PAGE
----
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Culture Life Building a Home? What to Ask Your Builder About Lighting

Building a Home? What to Ask Your Builder About Lighting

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(StatePoint) While lighting is an essential piece of new home design; it’s often selected and installed at the end of the building process. What’s more, statement-making decorative lighting is often not part of the initial design at all. 

“Many builders today are opting for only recessed lighting in new home builds. Not only does this provide inadequate light, it creates a sterile look,” says Jennifer Kis, director of marketing communications for Progress Lighting. “It’s important to consider decorative lighting in the initial budget to highlight all the other accents and purposeful design in your home.”

The good news is that today, there are luxury lighting options that suit any budget and lifestyle trend. For example, Progress Lighting offers the Point Dume Collection created by influential interior designer, Jeffrey Alan Marks. Inspired by the California coastline, fixtures in this fashion-forward collection highlight artistic influence and rich finishes. Progress also offers the Design Series, which offers sophistication at accessible prices, along with hundreds of other decorative interior and exterior fixtures.

“For the style impact it gives the home, decorative lighting is definitely worth the investment,” says Piper Stromatt, interior designer for Curate Custom Homes in Chattanooga, TN. “We’ve tested recessed-only lighting schemes and our clients immediately sense something lacking in the home’s ambiance. We always recommend including decorative lighting, as it increases the perceived value of the home as well as offers a finishing touch.”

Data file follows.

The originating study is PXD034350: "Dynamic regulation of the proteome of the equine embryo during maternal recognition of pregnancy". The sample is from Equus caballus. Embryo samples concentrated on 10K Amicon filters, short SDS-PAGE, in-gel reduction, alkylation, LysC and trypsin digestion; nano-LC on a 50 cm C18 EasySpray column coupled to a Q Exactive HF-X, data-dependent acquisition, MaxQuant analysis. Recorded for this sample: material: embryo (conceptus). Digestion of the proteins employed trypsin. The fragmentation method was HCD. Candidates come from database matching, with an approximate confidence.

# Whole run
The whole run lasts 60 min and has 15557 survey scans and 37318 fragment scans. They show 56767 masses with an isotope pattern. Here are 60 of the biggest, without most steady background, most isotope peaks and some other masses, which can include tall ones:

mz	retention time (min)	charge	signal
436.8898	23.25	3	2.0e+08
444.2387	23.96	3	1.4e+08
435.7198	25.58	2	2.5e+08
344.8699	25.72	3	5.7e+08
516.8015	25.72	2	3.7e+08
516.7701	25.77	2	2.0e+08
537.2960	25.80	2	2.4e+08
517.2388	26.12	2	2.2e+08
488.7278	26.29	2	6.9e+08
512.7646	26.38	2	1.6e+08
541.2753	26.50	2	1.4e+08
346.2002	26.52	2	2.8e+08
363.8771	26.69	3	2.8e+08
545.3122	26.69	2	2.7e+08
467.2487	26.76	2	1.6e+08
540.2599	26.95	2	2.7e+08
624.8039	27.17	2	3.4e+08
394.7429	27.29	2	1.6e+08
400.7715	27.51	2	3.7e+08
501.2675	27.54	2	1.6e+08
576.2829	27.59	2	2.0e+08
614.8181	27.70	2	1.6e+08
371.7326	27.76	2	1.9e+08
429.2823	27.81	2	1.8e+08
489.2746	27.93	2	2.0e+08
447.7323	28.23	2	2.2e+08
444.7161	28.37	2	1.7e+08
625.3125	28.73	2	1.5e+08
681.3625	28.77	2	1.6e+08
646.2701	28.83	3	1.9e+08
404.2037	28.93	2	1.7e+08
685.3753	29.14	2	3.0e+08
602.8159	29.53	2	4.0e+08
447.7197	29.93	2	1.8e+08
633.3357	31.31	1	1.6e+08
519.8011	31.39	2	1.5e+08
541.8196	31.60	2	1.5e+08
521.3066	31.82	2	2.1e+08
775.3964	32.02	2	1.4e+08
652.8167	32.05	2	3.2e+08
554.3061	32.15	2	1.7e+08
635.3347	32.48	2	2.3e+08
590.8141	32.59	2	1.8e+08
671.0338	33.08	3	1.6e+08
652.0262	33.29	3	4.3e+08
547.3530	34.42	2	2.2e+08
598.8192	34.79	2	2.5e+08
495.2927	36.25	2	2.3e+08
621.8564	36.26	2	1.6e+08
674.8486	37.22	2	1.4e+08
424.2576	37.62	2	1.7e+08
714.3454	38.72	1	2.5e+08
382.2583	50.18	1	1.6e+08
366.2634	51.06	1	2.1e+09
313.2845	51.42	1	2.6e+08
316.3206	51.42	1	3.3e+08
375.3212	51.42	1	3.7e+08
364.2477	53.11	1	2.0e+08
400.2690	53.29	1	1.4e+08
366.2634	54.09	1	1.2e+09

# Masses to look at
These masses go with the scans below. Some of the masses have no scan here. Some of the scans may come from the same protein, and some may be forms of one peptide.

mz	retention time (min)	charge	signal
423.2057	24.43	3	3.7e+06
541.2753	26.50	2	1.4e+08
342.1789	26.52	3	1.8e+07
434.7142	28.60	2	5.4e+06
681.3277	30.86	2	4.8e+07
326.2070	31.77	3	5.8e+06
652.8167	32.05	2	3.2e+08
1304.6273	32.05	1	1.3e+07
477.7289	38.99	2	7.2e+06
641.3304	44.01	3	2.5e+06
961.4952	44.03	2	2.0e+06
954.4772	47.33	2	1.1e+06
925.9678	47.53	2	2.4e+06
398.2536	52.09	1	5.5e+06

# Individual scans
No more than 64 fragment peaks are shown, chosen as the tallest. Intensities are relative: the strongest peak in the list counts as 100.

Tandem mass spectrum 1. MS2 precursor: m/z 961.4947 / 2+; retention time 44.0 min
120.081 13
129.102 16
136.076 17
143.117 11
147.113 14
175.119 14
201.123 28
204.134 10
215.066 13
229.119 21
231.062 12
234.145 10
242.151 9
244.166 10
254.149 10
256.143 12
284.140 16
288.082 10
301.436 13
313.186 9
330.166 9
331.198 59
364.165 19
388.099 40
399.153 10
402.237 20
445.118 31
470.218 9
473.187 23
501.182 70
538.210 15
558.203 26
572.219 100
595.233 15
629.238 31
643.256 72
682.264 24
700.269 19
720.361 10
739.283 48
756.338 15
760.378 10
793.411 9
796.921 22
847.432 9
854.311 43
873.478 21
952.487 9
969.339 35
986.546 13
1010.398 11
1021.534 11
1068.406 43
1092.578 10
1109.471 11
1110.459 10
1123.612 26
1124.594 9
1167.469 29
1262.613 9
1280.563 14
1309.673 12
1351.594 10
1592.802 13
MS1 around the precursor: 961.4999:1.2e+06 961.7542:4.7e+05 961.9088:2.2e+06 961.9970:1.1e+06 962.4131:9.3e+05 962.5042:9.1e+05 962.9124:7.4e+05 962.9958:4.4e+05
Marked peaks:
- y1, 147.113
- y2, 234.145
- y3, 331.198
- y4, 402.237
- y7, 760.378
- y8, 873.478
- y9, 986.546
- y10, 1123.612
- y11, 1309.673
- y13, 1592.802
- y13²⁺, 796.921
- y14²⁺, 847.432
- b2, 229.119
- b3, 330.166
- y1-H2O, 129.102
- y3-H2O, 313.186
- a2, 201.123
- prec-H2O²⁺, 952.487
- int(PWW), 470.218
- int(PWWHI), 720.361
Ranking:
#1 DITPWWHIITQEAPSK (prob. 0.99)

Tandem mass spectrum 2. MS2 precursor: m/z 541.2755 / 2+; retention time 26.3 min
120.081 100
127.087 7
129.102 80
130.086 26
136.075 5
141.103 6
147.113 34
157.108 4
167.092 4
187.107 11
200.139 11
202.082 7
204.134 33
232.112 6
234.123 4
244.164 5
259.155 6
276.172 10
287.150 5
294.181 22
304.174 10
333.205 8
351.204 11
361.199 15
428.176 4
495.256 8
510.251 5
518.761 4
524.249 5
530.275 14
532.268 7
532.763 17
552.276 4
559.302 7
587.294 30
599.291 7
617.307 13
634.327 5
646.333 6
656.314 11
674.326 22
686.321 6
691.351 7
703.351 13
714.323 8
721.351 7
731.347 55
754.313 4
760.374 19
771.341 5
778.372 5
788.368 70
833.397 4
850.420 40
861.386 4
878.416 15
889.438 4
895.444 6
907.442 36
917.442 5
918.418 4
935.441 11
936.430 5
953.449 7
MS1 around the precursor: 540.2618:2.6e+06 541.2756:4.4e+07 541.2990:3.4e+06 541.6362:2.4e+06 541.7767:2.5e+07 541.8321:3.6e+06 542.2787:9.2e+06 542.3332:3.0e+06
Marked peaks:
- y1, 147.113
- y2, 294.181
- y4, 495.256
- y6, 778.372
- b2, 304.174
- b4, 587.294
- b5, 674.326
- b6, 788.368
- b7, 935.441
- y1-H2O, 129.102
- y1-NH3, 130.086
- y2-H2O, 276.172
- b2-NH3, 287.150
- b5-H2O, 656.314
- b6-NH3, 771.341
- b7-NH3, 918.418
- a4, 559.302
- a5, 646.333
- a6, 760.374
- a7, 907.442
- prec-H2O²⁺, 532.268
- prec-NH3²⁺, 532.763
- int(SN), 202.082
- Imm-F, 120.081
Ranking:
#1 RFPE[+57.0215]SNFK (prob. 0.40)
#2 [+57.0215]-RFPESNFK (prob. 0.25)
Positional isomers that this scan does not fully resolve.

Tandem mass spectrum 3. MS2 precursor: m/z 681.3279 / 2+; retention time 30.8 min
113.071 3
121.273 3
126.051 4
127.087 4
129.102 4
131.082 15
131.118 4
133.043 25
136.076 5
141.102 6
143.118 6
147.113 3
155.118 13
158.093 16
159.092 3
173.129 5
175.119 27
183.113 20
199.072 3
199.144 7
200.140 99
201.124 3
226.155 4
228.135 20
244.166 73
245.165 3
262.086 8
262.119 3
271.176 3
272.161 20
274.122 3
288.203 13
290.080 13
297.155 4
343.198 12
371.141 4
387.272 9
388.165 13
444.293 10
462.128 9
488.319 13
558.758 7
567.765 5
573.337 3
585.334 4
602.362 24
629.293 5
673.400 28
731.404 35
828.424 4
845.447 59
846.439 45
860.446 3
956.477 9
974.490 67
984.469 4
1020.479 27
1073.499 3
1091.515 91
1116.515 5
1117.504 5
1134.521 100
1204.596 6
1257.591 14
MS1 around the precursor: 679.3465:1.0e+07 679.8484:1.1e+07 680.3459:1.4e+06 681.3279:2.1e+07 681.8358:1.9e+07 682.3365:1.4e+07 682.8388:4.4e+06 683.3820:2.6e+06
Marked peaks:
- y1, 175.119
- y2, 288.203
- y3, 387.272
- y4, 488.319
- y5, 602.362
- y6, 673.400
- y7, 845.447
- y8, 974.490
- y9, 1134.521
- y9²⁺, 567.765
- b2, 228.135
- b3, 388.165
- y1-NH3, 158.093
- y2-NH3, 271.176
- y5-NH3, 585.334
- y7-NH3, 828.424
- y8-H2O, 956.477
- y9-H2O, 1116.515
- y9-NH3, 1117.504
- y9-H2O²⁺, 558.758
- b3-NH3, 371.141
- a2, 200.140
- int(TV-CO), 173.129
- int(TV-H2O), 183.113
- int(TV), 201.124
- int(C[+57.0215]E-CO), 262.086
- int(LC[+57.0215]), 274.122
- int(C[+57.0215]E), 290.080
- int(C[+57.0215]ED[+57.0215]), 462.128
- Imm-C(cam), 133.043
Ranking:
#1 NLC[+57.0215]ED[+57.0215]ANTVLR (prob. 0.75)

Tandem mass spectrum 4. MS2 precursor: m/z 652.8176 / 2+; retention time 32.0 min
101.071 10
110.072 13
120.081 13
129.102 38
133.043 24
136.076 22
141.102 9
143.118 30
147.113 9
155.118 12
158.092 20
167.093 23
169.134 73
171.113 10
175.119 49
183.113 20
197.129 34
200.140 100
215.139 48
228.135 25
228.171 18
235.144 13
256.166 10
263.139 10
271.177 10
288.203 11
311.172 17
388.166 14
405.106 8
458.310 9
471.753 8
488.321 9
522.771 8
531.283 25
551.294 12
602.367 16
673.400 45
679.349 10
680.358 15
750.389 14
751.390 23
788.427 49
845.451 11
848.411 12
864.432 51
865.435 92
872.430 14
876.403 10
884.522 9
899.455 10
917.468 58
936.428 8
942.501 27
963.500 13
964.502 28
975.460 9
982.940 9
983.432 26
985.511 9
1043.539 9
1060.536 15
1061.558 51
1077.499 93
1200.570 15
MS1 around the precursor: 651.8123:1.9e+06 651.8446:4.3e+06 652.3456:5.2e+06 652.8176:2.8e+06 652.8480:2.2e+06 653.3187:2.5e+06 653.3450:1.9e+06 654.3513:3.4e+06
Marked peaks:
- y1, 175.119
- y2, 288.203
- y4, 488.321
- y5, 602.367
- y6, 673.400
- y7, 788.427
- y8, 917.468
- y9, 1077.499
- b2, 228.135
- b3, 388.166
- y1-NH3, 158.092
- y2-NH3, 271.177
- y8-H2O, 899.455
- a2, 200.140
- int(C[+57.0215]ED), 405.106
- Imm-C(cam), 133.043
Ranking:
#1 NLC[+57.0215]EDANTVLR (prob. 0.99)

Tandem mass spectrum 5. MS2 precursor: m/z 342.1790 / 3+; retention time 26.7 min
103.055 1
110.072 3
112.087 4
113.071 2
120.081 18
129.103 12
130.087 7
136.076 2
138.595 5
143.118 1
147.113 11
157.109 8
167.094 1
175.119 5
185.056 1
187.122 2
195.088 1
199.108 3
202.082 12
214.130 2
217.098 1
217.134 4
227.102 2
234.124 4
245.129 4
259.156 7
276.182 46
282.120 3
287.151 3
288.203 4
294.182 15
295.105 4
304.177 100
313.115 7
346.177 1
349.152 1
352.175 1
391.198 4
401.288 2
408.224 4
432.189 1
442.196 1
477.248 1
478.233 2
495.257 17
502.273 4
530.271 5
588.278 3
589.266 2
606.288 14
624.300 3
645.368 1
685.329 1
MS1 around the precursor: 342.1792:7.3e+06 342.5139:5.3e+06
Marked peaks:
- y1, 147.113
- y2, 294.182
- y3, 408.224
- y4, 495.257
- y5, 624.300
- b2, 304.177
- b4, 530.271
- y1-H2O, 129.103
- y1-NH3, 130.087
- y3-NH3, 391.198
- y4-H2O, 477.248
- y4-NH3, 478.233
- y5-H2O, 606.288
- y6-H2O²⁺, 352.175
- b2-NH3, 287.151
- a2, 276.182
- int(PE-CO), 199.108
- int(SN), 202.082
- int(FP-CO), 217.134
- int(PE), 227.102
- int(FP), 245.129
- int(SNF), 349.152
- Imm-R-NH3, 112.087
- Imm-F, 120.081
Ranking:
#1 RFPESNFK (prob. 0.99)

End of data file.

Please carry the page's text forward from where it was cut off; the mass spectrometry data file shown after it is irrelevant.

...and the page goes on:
Be sure to discuss the lighting plan during your design phase. Once the build has started, it may be more expensive to make changes. When talking lighting with her clients, Stromatt emphasizes these key points: 

• Layer a combination of task lighting with decorative lighting. A properly layered lighting scheme creates comfort, functionality and beauty.  

• Decorative lighting should be installed closer to eye level than functional recessed lighting and reinforce the home’s unique design. As the single focal point for each living area, decorative fixtures define a space, which is especially crucial in open floor plans.

• Avoid installing recessed lighting in rooms where flattering and comfortable light is necessary, such as overhead in the master bathroom or in a nursery where high-wattage lights can be uncomfortable for baby’s eyes. 

When planning the lighting for your new home, Stromatt recommends asking these questions:

• Is the lighting package pre-determined? Often, builders offer a choice of one or more standard packages. Before confirming your selection, ask what upgrades are available, what the costs are, and if there any design limitations.

• What’s the wiring plan? Pre-installed junction boxes, or pancake boxes, offer less flexibility, as light fixtures must be installed wherever junction boxes are. If your plan doesn’t include decorative lighting, ask for the home to be snake-wired, which gives the flexibility to add lighting wherever and whenever you want.

• Are LED light bulbs an option? Often a builder has already selected bulbs, and they’re not always LED. Even if it adds to the cost, the investment to substitute LED bulbs is worth it, providing energy savings, brighter light and longer life.

For more tips and inspiration, visit Progress Lighting at progressltg.com/Shop

The bottom line: don’t settle for recessed lighting alone. By asking the right questions, you can easily combine form and function.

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